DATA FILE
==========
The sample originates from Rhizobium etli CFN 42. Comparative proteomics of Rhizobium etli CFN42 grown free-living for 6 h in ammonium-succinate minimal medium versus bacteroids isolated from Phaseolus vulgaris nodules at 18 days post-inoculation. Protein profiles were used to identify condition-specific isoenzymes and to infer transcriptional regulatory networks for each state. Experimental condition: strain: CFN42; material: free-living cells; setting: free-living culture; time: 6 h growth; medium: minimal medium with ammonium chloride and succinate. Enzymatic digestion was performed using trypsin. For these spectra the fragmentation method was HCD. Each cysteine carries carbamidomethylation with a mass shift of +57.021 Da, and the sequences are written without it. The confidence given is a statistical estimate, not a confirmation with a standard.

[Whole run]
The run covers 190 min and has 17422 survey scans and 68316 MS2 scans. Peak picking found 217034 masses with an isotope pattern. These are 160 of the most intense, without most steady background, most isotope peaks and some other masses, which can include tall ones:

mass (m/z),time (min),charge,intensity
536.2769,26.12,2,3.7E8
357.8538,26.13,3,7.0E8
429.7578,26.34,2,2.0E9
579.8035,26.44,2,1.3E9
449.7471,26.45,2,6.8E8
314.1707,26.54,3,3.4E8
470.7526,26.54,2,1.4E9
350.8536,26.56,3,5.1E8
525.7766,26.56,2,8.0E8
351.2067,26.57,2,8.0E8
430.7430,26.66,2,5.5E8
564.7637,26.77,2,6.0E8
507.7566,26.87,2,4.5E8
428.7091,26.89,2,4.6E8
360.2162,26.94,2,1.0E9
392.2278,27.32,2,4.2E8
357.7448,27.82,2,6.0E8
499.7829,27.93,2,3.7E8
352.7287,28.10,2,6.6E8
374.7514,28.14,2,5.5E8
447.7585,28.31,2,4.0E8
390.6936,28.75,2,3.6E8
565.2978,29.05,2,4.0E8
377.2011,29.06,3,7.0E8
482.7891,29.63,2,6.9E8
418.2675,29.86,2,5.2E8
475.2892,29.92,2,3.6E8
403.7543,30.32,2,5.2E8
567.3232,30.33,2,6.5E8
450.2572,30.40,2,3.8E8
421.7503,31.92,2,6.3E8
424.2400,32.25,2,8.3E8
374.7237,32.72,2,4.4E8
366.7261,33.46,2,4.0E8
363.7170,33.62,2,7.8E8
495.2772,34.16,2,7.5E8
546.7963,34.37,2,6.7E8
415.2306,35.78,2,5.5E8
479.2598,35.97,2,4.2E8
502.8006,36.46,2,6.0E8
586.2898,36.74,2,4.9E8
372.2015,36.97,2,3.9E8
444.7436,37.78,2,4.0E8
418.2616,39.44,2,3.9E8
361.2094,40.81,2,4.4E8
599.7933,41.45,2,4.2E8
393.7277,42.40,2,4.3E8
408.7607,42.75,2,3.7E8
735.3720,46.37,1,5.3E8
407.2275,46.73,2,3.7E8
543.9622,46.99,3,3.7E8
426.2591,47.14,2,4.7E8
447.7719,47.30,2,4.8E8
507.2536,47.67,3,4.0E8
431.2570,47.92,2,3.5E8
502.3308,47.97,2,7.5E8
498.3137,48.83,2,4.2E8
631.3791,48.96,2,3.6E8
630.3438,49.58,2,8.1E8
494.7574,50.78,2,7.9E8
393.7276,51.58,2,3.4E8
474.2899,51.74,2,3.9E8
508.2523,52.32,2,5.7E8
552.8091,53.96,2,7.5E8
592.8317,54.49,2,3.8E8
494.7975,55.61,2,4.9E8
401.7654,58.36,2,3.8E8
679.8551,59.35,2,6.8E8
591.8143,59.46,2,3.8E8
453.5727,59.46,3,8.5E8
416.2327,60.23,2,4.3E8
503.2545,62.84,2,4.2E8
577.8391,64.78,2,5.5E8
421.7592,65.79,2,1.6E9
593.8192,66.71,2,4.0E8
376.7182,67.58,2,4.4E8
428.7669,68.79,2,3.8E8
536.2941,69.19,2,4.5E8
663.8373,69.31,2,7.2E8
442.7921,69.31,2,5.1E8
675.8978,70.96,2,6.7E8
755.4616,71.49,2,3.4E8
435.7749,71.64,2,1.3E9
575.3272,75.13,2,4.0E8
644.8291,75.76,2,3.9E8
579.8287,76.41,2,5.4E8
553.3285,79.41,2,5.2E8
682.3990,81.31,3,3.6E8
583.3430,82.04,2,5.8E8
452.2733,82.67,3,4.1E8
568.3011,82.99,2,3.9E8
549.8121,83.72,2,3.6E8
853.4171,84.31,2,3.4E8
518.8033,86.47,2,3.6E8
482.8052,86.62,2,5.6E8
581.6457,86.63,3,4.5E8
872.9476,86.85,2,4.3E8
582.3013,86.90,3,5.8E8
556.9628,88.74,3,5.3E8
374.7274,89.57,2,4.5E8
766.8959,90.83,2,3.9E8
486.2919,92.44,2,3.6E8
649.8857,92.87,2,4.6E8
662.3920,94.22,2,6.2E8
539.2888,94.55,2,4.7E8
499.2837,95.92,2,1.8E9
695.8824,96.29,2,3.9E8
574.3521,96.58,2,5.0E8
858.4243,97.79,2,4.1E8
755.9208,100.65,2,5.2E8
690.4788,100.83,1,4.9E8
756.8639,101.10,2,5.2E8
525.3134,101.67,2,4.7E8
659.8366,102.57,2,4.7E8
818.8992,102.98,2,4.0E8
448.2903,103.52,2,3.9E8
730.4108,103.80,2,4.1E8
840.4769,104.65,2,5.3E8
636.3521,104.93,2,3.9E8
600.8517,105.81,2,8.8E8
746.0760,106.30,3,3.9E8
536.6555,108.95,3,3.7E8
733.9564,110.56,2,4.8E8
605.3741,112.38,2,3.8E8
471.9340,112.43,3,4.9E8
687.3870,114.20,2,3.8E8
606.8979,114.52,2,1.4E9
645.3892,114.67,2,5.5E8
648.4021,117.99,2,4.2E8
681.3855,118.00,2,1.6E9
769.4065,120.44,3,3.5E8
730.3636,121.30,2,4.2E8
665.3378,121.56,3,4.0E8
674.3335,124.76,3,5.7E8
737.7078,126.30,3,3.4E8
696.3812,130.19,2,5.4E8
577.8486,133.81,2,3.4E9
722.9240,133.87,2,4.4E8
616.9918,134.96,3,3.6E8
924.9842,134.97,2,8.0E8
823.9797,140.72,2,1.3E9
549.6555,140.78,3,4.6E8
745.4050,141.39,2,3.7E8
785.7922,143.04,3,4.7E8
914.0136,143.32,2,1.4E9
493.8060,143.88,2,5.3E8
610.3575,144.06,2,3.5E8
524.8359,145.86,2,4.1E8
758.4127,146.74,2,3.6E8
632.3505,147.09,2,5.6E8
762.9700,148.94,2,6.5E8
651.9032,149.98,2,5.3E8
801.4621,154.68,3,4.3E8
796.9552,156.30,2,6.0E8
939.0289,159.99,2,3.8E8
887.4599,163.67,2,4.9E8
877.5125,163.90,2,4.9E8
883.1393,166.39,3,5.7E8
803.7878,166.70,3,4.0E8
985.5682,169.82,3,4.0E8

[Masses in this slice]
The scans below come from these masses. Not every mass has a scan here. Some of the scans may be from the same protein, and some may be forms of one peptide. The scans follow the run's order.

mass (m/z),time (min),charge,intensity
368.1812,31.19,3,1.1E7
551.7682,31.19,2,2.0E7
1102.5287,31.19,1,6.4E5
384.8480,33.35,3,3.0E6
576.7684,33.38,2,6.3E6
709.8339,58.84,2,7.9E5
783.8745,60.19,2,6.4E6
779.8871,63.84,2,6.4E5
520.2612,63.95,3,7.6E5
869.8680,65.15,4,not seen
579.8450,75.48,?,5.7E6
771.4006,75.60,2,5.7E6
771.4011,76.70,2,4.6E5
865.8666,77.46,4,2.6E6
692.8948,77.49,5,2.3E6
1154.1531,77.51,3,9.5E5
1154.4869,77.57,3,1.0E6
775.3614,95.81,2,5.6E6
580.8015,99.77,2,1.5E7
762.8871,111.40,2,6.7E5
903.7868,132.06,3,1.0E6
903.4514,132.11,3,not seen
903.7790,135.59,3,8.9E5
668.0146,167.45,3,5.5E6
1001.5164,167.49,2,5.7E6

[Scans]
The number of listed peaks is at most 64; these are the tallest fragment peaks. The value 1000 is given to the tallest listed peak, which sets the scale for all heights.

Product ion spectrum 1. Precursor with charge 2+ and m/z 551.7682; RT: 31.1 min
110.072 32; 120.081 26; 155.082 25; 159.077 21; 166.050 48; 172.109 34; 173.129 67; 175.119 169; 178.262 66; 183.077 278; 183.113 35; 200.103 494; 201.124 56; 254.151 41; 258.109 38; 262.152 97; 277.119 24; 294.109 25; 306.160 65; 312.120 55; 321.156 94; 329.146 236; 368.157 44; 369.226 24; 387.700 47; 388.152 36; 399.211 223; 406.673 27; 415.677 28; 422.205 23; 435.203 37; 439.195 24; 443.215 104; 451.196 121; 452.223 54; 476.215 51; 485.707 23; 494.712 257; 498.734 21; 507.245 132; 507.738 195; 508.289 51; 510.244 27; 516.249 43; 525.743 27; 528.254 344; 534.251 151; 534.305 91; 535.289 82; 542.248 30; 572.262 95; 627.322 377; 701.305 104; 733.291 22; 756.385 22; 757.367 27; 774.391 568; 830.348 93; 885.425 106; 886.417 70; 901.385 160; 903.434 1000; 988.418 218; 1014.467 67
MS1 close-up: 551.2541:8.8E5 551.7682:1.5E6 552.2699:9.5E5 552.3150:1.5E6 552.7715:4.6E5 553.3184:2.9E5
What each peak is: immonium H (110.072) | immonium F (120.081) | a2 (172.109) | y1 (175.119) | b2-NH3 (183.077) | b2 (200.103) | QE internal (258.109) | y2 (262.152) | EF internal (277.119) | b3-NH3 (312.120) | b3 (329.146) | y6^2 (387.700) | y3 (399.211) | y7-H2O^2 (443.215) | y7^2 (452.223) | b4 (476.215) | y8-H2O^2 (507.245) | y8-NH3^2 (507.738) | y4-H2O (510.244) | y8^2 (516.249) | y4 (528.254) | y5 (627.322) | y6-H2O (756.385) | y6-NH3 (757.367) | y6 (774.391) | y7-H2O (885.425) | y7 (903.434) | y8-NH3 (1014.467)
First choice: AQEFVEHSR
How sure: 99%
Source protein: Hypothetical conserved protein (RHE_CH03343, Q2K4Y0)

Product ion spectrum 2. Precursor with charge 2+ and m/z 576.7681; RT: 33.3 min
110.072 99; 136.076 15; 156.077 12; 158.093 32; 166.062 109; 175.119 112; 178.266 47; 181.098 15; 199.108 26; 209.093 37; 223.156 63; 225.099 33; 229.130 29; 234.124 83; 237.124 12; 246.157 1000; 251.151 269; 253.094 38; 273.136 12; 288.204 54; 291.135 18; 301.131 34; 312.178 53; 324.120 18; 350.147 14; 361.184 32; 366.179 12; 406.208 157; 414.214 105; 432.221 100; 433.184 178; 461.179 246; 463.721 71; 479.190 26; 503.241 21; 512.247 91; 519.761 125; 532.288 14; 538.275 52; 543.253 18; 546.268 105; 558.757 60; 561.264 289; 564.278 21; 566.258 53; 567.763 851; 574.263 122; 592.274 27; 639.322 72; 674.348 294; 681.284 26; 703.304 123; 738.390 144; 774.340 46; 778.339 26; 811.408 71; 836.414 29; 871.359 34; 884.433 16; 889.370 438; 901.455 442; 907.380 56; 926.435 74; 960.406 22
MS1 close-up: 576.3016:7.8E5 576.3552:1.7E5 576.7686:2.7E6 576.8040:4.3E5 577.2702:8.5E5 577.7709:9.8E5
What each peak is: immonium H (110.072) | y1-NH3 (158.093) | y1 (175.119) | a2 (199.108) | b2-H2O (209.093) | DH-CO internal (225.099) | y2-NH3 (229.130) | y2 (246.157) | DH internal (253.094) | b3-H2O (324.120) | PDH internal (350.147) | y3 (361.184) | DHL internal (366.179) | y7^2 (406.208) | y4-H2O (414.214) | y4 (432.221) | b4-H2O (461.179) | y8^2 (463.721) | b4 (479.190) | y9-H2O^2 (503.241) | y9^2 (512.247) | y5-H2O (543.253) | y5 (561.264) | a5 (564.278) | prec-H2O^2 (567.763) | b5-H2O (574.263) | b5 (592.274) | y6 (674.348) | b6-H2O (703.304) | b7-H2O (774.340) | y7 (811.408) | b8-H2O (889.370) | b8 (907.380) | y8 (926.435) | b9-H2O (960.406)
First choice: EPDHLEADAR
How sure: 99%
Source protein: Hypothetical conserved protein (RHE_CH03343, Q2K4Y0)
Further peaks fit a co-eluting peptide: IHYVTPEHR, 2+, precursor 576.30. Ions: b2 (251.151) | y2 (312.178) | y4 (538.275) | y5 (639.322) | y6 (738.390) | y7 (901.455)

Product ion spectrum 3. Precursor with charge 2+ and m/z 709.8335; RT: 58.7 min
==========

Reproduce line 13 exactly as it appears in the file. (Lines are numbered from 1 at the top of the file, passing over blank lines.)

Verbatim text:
525.7766,26.56,2,8.0E8